The Pearces may be rich and successful, but it is through hard work and endeavor and the good karma fostered and generated by their parents all through their lives and carried on through the family and the generations. It is about goodness as well as taste, talent and dogged hard work and brilliant marketing, cannily and gently played. It is about hope and faith in human nature and in science, respect for people, animals and the land, generosity of spirit and a belief in what is good of the old.
That is my answer to the begrudger on Kevin Pearce’s page on Facebook.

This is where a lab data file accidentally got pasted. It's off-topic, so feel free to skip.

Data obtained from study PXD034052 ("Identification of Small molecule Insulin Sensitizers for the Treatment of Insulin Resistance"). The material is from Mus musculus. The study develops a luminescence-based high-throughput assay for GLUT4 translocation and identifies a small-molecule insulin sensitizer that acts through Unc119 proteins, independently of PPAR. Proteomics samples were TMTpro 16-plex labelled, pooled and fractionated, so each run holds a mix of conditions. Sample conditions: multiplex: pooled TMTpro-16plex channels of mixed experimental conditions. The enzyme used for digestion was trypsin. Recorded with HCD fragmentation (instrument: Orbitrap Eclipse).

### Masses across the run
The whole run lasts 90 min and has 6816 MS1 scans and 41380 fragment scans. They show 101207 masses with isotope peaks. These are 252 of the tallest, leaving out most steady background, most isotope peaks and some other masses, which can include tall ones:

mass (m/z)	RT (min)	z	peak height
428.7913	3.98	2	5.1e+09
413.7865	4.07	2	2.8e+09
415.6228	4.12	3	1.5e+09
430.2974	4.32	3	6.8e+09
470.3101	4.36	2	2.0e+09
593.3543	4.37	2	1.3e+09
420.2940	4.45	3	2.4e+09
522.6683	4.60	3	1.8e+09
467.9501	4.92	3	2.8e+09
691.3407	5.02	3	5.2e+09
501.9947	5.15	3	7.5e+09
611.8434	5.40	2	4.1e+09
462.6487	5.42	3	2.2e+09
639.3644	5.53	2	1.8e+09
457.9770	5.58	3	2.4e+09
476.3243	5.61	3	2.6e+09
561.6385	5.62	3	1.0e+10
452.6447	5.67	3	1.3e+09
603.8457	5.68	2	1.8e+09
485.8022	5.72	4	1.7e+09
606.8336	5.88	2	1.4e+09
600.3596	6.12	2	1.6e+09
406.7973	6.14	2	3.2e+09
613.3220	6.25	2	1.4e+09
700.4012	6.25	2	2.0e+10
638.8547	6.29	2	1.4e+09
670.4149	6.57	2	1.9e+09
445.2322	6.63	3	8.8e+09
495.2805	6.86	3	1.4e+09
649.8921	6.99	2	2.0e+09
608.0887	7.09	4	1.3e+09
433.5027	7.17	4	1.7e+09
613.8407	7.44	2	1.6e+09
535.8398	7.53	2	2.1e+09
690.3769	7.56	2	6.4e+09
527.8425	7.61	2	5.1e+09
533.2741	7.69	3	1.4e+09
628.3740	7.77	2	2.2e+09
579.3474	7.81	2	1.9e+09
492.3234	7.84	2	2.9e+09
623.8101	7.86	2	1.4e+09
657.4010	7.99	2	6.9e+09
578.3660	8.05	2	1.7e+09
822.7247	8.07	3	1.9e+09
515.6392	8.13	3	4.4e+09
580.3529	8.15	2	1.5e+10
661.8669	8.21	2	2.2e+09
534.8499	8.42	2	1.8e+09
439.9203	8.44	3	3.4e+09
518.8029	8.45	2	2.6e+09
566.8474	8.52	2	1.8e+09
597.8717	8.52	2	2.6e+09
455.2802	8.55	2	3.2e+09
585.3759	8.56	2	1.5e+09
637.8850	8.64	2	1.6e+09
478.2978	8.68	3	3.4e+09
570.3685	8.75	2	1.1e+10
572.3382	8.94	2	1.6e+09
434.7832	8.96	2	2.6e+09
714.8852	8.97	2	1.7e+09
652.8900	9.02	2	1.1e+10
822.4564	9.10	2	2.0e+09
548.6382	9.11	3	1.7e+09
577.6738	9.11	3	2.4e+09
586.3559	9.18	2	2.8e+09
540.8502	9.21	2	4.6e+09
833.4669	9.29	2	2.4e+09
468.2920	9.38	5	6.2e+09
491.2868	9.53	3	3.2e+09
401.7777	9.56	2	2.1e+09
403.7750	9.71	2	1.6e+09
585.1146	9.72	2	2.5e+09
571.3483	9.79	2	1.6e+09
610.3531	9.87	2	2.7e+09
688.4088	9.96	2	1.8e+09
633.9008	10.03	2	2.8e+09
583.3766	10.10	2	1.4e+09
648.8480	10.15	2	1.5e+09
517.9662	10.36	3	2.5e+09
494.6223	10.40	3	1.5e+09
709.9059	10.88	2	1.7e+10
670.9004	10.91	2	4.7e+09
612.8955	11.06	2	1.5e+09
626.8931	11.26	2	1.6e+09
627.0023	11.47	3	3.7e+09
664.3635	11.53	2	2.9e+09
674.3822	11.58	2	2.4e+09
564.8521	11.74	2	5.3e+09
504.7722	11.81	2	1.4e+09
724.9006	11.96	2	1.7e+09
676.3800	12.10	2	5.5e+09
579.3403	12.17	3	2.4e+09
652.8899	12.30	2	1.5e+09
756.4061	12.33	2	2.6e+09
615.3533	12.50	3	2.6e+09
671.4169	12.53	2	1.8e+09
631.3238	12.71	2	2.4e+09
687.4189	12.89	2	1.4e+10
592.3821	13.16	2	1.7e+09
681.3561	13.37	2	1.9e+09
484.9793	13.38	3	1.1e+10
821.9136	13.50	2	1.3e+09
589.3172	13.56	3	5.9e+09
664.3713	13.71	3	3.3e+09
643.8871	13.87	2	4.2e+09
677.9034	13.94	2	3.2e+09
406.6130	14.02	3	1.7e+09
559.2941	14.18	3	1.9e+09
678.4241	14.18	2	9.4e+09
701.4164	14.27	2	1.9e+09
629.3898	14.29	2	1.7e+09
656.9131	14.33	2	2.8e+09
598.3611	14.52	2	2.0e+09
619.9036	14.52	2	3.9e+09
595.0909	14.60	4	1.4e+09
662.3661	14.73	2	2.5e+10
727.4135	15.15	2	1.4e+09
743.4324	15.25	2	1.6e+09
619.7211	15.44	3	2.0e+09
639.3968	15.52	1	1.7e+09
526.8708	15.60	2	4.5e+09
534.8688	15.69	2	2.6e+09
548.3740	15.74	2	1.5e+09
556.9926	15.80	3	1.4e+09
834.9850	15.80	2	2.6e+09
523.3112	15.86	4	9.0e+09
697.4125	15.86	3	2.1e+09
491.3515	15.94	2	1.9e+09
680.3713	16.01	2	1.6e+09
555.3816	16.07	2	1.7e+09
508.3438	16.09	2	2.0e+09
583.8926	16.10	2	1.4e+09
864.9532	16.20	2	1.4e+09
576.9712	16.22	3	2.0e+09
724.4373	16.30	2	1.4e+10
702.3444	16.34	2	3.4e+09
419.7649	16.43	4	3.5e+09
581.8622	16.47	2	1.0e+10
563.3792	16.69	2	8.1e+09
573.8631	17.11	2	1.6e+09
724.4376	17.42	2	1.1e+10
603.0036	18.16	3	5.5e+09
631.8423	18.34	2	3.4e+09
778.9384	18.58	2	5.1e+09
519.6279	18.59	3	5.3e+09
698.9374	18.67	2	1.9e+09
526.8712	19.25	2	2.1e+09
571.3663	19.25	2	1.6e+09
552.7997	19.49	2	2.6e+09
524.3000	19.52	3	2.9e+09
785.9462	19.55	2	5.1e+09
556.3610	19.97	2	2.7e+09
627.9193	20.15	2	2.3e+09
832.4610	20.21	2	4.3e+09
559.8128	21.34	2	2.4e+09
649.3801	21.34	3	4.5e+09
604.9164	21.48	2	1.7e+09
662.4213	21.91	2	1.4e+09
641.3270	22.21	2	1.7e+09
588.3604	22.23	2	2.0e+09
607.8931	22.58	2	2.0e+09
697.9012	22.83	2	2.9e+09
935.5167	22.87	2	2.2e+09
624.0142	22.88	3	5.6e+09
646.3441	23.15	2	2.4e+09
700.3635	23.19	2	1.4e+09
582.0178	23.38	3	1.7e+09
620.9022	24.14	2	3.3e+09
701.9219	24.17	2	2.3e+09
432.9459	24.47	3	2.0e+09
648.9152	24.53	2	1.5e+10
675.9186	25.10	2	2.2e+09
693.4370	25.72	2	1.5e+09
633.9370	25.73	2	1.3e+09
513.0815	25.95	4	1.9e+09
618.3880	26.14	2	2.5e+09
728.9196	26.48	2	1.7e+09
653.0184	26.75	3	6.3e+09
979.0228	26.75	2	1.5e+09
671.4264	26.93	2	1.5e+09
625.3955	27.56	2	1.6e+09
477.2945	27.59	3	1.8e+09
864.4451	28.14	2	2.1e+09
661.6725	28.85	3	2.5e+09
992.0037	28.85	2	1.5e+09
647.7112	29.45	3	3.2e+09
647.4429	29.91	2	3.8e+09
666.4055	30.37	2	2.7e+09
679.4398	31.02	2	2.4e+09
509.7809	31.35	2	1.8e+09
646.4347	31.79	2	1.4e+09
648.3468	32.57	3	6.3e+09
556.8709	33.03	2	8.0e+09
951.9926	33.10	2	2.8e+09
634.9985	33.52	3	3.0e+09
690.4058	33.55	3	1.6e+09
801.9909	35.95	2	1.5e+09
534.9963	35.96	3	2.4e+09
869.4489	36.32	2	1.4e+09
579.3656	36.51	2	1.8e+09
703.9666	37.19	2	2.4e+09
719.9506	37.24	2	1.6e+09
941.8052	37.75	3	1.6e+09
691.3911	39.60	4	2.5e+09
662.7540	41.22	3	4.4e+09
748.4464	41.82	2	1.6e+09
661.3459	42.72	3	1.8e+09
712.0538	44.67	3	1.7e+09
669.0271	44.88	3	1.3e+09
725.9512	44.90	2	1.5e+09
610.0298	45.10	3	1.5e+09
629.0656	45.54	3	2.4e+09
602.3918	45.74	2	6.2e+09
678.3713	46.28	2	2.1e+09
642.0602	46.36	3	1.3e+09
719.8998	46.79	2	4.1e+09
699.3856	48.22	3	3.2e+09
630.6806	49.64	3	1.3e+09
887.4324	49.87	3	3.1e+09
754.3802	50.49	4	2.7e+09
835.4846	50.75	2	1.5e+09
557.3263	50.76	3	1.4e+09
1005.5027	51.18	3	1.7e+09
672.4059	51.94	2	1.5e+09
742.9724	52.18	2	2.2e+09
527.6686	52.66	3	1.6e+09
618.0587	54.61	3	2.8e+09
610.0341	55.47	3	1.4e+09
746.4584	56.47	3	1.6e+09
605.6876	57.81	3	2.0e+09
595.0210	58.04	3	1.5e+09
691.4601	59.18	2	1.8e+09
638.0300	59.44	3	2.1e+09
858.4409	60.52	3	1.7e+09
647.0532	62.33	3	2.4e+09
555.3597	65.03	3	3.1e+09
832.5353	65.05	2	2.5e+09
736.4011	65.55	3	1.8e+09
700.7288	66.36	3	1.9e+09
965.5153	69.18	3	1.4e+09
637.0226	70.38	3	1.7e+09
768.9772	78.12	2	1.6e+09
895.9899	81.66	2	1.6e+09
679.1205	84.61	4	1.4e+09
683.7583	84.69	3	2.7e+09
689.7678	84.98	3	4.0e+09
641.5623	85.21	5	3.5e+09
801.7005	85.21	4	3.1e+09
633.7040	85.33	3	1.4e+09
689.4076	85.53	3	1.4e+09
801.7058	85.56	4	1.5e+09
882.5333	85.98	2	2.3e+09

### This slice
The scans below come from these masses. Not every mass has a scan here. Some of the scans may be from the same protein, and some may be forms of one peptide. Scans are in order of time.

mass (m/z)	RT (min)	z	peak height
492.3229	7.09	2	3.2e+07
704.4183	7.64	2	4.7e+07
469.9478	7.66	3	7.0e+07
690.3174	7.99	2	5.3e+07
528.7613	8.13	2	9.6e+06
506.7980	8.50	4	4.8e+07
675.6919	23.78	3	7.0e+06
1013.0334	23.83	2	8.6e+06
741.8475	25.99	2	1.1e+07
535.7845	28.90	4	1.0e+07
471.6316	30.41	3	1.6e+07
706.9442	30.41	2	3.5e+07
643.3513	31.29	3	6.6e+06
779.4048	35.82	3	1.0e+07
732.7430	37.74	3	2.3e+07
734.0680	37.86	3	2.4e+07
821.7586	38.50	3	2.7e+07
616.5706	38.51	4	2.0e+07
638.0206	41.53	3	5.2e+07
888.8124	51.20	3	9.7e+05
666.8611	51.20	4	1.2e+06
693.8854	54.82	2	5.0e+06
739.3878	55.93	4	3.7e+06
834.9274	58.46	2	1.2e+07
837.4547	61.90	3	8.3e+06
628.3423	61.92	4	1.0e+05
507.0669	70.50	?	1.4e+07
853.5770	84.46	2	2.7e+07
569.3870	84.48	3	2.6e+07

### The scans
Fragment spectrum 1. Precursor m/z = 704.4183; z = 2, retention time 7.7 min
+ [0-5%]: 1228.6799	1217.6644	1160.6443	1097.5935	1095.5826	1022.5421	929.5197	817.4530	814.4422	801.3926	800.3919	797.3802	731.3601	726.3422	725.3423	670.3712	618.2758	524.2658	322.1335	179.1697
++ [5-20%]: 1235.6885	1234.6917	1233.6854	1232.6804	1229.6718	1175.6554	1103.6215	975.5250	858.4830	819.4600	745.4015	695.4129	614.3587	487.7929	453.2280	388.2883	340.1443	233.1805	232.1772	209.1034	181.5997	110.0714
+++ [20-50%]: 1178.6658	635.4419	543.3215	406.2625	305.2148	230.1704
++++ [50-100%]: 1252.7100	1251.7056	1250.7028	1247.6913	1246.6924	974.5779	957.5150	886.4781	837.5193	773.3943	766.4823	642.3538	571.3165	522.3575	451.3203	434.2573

“The Crash Reel” deals a lot with Kevin and his fast riding, fast living friends. But with the same generosity the family brings to everyday life, it also deals with other athletes and their traumas and with the entire Pearce family’s fight to help save the life and sanity of their son, their brother, their nephew, cousin, friend. It is a salutory lesson in respecting, protecting and caring for the precious mechanisms of the body. It is also a darned good film, beautifully produced and snappily presented. The editing alone is a feat, from something like 600 hours of ‘phone and camera stills, old home videos and shot for professional film by massive sports events and by Kevin’s sponsors. The director, Lucy Walker, says that she was both lucky and unlucky that young people – and particularly sports people – take so many photos of themselves and others these days. It meant that she had a wealth of archive as well as being swamped in trivia, even pictures from the toilet! I told Lucy that her name was a good sign. Since I first met Lucy Pearce over half a century ago, I have never met a Lucy who was not strong, beautiful and independent.